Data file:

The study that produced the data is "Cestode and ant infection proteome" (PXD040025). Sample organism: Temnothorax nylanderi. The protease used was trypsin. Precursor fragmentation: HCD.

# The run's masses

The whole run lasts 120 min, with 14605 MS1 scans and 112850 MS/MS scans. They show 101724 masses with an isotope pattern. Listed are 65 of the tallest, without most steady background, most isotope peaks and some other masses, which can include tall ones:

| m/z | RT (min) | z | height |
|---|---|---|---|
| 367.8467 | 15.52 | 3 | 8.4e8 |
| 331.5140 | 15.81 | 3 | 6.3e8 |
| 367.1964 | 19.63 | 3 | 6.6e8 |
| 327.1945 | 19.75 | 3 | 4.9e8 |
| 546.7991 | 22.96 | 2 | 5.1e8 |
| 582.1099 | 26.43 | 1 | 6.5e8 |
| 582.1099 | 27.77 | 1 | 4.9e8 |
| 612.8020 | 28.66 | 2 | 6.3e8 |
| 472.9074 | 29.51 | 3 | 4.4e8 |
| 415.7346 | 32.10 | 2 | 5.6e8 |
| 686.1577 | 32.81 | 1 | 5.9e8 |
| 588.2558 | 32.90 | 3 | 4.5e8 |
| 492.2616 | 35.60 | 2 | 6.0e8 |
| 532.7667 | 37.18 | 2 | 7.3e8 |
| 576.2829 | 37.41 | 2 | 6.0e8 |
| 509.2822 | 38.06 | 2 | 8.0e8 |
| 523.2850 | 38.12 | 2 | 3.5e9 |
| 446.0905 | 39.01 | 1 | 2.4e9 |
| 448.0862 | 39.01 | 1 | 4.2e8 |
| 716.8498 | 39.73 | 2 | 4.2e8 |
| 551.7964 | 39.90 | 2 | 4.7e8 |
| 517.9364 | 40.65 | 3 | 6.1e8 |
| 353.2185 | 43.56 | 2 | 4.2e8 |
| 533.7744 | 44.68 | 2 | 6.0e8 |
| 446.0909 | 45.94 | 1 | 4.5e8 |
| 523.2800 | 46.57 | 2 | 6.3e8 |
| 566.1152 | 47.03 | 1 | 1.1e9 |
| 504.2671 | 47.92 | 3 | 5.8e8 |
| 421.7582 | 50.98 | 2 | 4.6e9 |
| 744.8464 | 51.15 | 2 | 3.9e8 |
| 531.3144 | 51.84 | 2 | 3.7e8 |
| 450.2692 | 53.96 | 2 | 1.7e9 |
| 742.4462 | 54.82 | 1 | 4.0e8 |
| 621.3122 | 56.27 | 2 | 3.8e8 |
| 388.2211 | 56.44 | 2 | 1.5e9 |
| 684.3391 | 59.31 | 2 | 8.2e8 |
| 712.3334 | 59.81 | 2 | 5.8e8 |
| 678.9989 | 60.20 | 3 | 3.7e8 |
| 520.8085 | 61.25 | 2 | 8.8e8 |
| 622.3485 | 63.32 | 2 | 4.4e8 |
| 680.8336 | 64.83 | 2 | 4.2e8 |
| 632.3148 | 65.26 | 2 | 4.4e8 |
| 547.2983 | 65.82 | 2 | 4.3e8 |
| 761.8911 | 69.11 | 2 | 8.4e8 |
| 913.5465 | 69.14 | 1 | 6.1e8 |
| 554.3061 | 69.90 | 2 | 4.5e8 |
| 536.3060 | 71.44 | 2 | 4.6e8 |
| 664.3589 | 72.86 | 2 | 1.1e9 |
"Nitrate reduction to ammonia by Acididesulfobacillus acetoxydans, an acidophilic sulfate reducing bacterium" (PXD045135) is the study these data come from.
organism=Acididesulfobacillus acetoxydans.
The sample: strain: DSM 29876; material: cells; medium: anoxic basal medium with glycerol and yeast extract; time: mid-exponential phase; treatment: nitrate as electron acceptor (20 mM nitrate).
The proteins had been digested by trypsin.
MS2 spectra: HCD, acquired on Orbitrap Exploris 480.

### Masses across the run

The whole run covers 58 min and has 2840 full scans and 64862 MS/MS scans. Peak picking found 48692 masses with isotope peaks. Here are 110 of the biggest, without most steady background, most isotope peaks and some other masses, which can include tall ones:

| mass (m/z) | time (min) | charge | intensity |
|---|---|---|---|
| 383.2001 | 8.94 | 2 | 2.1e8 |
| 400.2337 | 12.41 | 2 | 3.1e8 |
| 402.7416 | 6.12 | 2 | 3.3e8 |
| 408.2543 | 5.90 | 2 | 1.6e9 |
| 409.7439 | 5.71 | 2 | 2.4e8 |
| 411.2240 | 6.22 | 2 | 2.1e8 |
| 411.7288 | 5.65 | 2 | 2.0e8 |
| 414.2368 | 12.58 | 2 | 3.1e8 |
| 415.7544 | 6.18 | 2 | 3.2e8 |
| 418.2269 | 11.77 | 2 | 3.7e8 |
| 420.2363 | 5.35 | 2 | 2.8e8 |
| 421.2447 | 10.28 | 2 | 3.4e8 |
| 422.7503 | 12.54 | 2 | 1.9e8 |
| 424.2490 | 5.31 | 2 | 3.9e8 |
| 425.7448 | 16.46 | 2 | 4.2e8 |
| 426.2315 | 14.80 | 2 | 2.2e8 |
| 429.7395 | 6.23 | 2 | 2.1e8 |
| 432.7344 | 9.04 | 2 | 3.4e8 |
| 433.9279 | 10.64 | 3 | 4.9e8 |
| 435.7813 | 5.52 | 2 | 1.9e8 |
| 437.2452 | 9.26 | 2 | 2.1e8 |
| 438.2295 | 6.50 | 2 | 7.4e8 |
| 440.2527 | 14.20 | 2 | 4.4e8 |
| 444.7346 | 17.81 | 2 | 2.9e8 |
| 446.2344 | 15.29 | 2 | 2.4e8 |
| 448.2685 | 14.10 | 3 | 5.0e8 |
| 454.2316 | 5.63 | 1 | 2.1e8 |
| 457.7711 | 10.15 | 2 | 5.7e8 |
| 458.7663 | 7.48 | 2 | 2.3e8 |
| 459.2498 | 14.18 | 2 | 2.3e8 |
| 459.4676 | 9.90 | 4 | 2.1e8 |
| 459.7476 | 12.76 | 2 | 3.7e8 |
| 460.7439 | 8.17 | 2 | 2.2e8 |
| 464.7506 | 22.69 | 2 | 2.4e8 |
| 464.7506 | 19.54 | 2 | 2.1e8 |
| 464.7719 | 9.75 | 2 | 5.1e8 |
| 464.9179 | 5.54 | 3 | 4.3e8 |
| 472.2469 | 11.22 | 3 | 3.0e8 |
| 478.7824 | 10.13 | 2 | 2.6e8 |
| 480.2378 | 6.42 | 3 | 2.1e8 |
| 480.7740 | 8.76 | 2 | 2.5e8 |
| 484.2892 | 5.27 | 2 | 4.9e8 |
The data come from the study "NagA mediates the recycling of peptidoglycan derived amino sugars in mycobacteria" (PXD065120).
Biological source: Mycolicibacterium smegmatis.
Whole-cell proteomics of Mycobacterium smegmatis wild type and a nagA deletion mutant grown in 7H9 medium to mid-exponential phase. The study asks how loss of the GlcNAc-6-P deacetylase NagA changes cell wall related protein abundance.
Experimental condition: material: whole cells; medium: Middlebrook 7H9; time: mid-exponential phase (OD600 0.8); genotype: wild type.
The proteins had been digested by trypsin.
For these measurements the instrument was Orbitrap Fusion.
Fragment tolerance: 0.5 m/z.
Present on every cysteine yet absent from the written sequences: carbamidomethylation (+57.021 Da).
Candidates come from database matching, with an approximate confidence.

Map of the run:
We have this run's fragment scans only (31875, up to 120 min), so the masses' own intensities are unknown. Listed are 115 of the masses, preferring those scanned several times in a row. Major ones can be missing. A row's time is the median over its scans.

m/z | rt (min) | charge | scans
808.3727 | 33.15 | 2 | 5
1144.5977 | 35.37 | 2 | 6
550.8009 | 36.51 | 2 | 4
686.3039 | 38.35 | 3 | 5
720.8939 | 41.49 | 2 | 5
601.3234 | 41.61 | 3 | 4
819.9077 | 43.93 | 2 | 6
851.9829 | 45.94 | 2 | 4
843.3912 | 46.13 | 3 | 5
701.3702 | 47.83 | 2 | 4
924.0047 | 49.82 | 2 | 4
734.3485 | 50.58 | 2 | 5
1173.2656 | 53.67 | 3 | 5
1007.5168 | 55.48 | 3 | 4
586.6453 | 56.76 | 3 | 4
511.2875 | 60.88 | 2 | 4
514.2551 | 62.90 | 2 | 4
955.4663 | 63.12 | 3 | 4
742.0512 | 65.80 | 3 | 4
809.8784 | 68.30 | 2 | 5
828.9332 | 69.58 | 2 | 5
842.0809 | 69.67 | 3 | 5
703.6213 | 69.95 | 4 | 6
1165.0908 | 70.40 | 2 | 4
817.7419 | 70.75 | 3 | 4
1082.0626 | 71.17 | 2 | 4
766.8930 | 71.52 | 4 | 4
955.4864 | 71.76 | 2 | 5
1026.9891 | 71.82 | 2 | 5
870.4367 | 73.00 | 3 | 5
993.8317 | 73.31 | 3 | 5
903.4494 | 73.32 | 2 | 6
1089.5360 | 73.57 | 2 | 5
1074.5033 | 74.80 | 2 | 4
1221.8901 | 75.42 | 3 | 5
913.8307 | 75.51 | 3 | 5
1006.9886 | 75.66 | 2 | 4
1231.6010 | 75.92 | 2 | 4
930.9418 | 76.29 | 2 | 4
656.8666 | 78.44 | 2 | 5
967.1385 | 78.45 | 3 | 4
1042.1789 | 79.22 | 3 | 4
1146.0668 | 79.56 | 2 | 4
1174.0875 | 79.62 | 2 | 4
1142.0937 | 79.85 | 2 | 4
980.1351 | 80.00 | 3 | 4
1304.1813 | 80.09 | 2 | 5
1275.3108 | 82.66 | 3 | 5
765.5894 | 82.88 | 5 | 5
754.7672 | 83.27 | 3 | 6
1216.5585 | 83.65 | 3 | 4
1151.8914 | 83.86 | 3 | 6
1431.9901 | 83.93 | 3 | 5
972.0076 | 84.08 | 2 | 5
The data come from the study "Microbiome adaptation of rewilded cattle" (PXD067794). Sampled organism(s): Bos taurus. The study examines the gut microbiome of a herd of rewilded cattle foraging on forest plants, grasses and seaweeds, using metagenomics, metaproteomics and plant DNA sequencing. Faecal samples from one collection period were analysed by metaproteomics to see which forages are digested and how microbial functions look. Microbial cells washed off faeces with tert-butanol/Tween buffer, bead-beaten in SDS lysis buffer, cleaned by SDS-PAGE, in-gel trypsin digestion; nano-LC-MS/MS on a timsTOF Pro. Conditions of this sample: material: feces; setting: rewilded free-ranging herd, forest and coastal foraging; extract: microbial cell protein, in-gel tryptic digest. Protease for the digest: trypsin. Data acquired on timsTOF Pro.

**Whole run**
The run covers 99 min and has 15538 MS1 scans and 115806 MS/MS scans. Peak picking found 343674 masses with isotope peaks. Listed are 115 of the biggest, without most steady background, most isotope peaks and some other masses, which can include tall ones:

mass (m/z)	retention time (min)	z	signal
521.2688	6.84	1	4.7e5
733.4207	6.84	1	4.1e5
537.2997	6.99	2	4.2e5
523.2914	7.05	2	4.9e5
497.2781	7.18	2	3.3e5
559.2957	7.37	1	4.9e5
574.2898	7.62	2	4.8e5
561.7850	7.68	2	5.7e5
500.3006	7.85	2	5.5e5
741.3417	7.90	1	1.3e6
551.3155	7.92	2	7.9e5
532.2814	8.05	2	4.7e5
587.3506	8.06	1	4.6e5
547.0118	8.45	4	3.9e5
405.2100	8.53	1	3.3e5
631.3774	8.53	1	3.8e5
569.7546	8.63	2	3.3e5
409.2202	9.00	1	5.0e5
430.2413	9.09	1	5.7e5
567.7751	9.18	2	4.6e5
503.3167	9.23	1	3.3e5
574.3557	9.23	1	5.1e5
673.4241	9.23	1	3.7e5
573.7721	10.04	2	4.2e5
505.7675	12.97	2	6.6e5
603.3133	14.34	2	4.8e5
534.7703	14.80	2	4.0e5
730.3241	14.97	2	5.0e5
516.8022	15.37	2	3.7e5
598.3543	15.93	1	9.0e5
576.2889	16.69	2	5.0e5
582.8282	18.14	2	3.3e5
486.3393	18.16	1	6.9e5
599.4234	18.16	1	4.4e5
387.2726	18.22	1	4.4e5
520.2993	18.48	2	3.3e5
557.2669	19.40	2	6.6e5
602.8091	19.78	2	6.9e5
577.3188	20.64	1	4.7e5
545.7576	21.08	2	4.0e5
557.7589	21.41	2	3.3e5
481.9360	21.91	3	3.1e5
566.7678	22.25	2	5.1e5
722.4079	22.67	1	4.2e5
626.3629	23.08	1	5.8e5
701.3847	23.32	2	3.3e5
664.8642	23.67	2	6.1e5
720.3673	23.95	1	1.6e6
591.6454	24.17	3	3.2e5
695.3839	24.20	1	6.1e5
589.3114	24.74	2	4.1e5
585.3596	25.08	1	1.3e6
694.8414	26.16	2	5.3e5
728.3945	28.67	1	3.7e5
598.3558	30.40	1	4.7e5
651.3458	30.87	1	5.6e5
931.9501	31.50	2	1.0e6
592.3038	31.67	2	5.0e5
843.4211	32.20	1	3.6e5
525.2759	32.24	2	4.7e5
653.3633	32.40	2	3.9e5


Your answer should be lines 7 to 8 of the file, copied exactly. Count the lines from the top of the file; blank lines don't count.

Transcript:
| 331.5140 | 15.81 | 3 | 6.3e8 |
| 367.1964 | 19.63 | 3 | 6.6e8 |